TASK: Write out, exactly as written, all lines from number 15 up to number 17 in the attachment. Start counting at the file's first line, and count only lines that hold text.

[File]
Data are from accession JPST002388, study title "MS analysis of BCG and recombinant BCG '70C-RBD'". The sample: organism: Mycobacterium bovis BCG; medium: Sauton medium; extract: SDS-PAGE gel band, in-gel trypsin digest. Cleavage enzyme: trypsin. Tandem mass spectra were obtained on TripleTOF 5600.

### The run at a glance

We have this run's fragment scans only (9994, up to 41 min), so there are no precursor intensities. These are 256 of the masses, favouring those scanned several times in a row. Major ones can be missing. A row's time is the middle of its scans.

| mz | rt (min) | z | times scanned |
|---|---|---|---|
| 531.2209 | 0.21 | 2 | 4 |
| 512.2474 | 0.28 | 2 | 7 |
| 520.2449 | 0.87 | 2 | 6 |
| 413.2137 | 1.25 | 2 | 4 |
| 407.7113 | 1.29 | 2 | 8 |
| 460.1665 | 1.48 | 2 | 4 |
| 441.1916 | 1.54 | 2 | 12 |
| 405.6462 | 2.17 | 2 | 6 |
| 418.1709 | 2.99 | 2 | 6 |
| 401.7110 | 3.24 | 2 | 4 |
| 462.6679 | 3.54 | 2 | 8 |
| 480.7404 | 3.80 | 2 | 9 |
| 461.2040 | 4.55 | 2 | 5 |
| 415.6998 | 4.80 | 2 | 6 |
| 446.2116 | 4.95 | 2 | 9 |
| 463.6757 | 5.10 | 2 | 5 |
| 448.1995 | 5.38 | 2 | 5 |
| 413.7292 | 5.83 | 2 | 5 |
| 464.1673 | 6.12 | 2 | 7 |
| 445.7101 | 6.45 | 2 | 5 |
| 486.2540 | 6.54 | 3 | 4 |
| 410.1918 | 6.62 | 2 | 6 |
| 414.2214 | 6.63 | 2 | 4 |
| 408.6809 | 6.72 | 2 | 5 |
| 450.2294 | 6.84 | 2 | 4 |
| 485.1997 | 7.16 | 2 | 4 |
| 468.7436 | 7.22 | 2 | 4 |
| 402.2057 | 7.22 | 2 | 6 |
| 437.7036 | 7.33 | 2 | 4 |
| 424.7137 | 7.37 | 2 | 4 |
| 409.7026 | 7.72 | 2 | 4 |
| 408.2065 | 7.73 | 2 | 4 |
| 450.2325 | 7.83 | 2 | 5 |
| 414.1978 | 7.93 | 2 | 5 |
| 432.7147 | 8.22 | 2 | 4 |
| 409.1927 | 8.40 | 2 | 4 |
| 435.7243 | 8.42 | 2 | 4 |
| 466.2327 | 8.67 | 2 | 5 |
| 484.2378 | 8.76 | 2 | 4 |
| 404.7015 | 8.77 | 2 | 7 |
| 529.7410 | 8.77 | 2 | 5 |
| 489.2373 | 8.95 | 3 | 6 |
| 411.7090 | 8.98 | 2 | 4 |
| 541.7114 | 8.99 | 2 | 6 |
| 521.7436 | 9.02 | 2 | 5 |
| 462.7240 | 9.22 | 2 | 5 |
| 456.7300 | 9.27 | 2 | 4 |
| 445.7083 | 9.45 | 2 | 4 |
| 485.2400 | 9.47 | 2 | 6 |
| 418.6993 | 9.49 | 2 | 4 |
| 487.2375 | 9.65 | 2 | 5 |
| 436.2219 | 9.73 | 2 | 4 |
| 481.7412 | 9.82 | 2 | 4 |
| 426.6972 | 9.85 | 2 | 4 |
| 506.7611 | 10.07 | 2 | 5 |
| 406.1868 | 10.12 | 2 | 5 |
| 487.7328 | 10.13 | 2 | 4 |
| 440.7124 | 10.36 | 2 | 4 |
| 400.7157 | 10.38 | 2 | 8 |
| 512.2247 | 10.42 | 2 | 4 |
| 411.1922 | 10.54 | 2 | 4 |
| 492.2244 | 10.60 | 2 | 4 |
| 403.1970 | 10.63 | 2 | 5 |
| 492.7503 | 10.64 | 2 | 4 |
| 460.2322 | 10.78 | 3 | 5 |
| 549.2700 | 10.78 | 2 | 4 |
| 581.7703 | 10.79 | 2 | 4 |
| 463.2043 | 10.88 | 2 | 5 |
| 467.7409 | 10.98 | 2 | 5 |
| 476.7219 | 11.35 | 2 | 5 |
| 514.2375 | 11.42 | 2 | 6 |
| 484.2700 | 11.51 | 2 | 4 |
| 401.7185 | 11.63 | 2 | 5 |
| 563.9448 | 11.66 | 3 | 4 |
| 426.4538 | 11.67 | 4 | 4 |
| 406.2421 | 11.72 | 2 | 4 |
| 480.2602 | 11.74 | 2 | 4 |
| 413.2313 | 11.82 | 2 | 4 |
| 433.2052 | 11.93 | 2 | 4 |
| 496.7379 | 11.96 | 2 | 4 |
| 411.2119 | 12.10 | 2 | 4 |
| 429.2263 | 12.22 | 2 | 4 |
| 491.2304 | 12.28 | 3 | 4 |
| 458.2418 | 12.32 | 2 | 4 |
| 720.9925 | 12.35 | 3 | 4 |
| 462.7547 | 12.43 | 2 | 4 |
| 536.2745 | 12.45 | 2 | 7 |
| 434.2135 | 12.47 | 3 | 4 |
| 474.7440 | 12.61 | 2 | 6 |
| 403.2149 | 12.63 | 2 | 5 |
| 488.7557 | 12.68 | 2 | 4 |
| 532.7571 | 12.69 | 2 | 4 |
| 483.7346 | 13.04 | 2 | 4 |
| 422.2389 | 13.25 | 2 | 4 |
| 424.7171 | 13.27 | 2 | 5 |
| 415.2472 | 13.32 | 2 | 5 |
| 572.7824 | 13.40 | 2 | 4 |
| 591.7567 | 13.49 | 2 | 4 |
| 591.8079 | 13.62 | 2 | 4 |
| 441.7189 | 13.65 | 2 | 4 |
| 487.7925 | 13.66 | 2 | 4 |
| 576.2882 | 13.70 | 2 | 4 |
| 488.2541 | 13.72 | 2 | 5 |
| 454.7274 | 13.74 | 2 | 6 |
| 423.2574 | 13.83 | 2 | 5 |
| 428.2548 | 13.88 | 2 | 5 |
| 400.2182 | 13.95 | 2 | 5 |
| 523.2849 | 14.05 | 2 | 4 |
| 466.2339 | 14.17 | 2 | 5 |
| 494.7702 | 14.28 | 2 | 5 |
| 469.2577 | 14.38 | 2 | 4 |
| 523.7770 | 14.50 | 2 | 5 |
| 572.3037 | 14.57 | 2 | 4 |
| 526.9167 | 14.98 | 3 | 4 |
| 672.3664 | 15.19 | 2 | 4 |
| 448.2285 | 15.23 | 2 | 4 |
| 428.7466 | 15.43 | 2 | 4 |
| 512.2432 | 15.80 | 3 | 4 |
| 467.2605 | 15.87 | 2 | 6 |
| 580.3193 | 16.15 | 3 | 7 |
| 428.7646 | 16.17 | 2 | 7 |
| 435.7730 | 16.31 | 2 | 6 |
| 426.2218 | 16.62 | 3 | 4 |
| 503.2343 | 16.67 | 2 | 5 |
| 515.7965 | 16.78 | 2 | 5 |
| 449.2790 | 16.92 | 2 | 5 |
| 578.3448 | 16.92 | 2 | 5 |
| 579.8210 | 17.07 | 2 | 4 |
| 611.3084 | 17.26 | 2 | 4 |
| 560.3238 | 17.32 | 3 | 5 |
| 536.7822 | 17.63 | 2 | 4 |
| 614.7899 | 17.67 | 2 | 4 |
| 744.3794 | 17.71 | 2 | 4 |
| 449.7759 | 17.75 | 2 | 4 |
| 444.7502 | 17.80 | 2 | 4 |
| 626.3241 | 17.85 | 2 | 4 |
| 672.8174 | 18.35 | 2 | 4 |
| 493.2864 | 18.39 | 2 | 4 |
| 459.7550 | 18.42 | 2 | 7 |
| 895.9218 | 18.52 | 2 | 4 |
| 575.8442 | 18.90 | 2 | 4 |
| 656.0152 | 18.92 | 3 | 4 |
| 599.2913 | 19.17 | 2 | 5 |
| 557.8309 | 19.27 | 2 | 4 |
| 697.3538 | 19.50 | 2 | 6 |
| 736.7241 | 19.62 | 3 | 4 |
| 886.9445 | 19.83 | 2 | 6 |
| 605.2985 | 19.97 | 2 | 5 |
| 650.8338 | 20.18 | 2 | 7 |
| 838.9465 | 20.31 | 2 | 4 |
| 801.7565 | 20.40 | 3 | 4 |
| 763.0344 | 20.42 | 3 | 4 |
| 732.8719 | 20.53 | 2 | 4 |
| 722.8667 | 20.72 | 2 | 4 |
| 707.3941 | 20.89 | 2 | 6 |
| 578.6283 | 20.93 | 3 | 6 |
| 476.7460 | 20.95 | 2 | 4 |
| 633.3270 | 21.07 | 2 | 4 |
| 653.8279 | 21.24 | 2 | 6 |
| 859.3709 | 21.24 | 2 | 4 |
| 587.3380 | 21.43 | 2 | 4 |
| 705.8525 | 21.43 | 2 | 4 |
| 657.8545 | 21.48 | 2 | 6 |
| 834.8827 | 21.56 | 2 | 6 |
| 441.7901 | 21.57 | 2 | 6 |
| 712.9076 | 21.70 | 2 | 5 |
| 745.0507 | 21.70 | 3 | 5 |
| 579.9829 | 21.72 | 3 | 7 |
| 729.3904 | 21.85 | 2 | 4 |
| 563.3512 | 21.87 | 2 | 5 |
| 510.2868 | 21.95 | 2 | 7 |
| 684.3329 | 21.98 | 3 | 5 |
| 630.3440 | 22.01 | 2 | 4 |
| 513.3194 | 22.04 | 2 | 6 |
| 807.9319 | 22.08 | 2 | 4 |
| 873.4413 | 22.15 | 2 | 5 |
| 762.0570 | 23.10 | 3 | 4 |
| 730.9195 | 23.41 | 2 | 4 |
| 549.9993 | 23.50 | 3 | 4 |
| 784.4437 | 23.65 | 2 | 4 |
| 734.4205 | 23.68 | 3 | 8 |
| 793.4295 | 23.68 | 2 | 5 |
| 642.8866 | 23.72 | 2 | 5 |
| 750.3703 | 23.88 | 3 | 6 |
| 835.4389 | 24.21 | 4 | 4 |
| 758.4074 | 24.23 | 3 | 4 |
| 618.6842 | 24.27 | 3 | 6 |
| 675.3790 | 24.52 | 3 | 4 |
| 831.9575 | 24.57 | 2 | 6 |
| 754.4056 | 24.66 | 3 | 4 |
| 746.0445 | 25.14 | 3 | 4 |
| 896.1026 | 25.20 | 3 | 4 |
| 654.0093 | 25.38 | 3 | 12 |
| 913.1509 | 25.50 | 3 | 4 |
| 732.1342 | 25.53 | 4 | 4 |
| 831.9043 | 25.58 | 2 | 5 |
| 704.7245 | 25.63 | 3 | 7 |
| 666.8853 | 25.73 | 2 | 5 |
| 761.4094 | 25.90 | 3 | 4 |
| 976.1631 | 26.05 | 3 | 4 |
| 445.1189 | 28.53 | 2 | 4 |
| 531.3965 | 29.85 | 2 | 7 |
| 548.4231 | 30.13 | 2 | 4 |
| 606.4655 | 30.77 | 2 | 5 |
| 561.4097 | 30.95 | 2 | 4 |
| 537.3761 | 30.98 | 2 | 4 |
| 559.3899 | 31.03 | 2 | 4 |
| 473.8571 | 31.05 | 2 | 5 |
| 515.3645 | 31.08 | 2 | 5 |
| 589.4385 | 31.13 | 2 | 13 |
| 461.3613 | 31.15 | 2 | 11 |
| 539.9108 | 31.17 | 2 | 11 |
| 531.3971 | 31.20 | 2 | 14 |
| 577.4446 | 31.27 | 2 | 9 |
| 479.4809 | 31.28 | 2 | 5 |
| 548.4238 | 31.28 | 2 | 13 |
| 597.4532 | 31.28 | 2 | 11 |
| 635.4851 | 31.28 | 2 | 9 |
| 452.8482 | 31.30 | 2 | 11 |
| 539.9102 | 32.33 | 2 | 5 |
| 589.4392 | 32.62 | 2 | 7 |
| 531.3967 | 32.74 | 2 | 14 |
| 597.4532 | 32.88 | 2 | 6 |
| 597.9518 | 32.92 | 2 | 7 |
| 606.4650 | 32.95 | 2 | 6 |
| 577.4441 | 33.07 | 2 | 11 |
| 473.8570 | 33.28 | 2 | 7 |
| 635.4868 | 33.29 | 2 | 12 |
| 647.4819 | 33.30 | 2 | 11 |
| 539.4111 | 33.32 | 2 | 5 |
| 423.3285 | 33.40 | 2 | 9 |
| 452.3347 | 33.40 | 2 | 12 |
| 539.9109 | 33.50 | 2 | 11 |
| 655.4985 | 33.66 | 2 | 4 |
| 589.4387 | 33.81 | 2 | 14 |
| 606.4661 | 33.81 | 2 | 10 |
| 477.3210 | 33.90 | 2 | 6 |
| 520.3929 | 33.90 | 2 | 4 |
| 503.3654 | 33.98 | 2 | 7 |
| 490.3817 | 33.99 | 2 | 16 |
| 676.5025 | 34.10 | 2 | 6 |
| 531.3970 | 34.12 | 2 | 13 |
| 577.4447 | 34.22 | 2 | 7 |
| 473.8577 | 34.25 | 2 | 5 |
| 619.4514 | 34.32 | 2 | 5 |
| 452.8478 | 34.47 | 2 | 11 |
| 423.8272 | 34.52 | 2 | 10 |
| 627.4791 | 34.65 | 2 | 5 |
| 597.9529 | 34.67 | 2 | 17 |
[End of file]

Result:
| 401.7110 | 3.24 | 2 | 4 |
| 462.6679 | 3.54 | 2 | 8 |
| 480.7404 | 3.80 | 2 | 9 |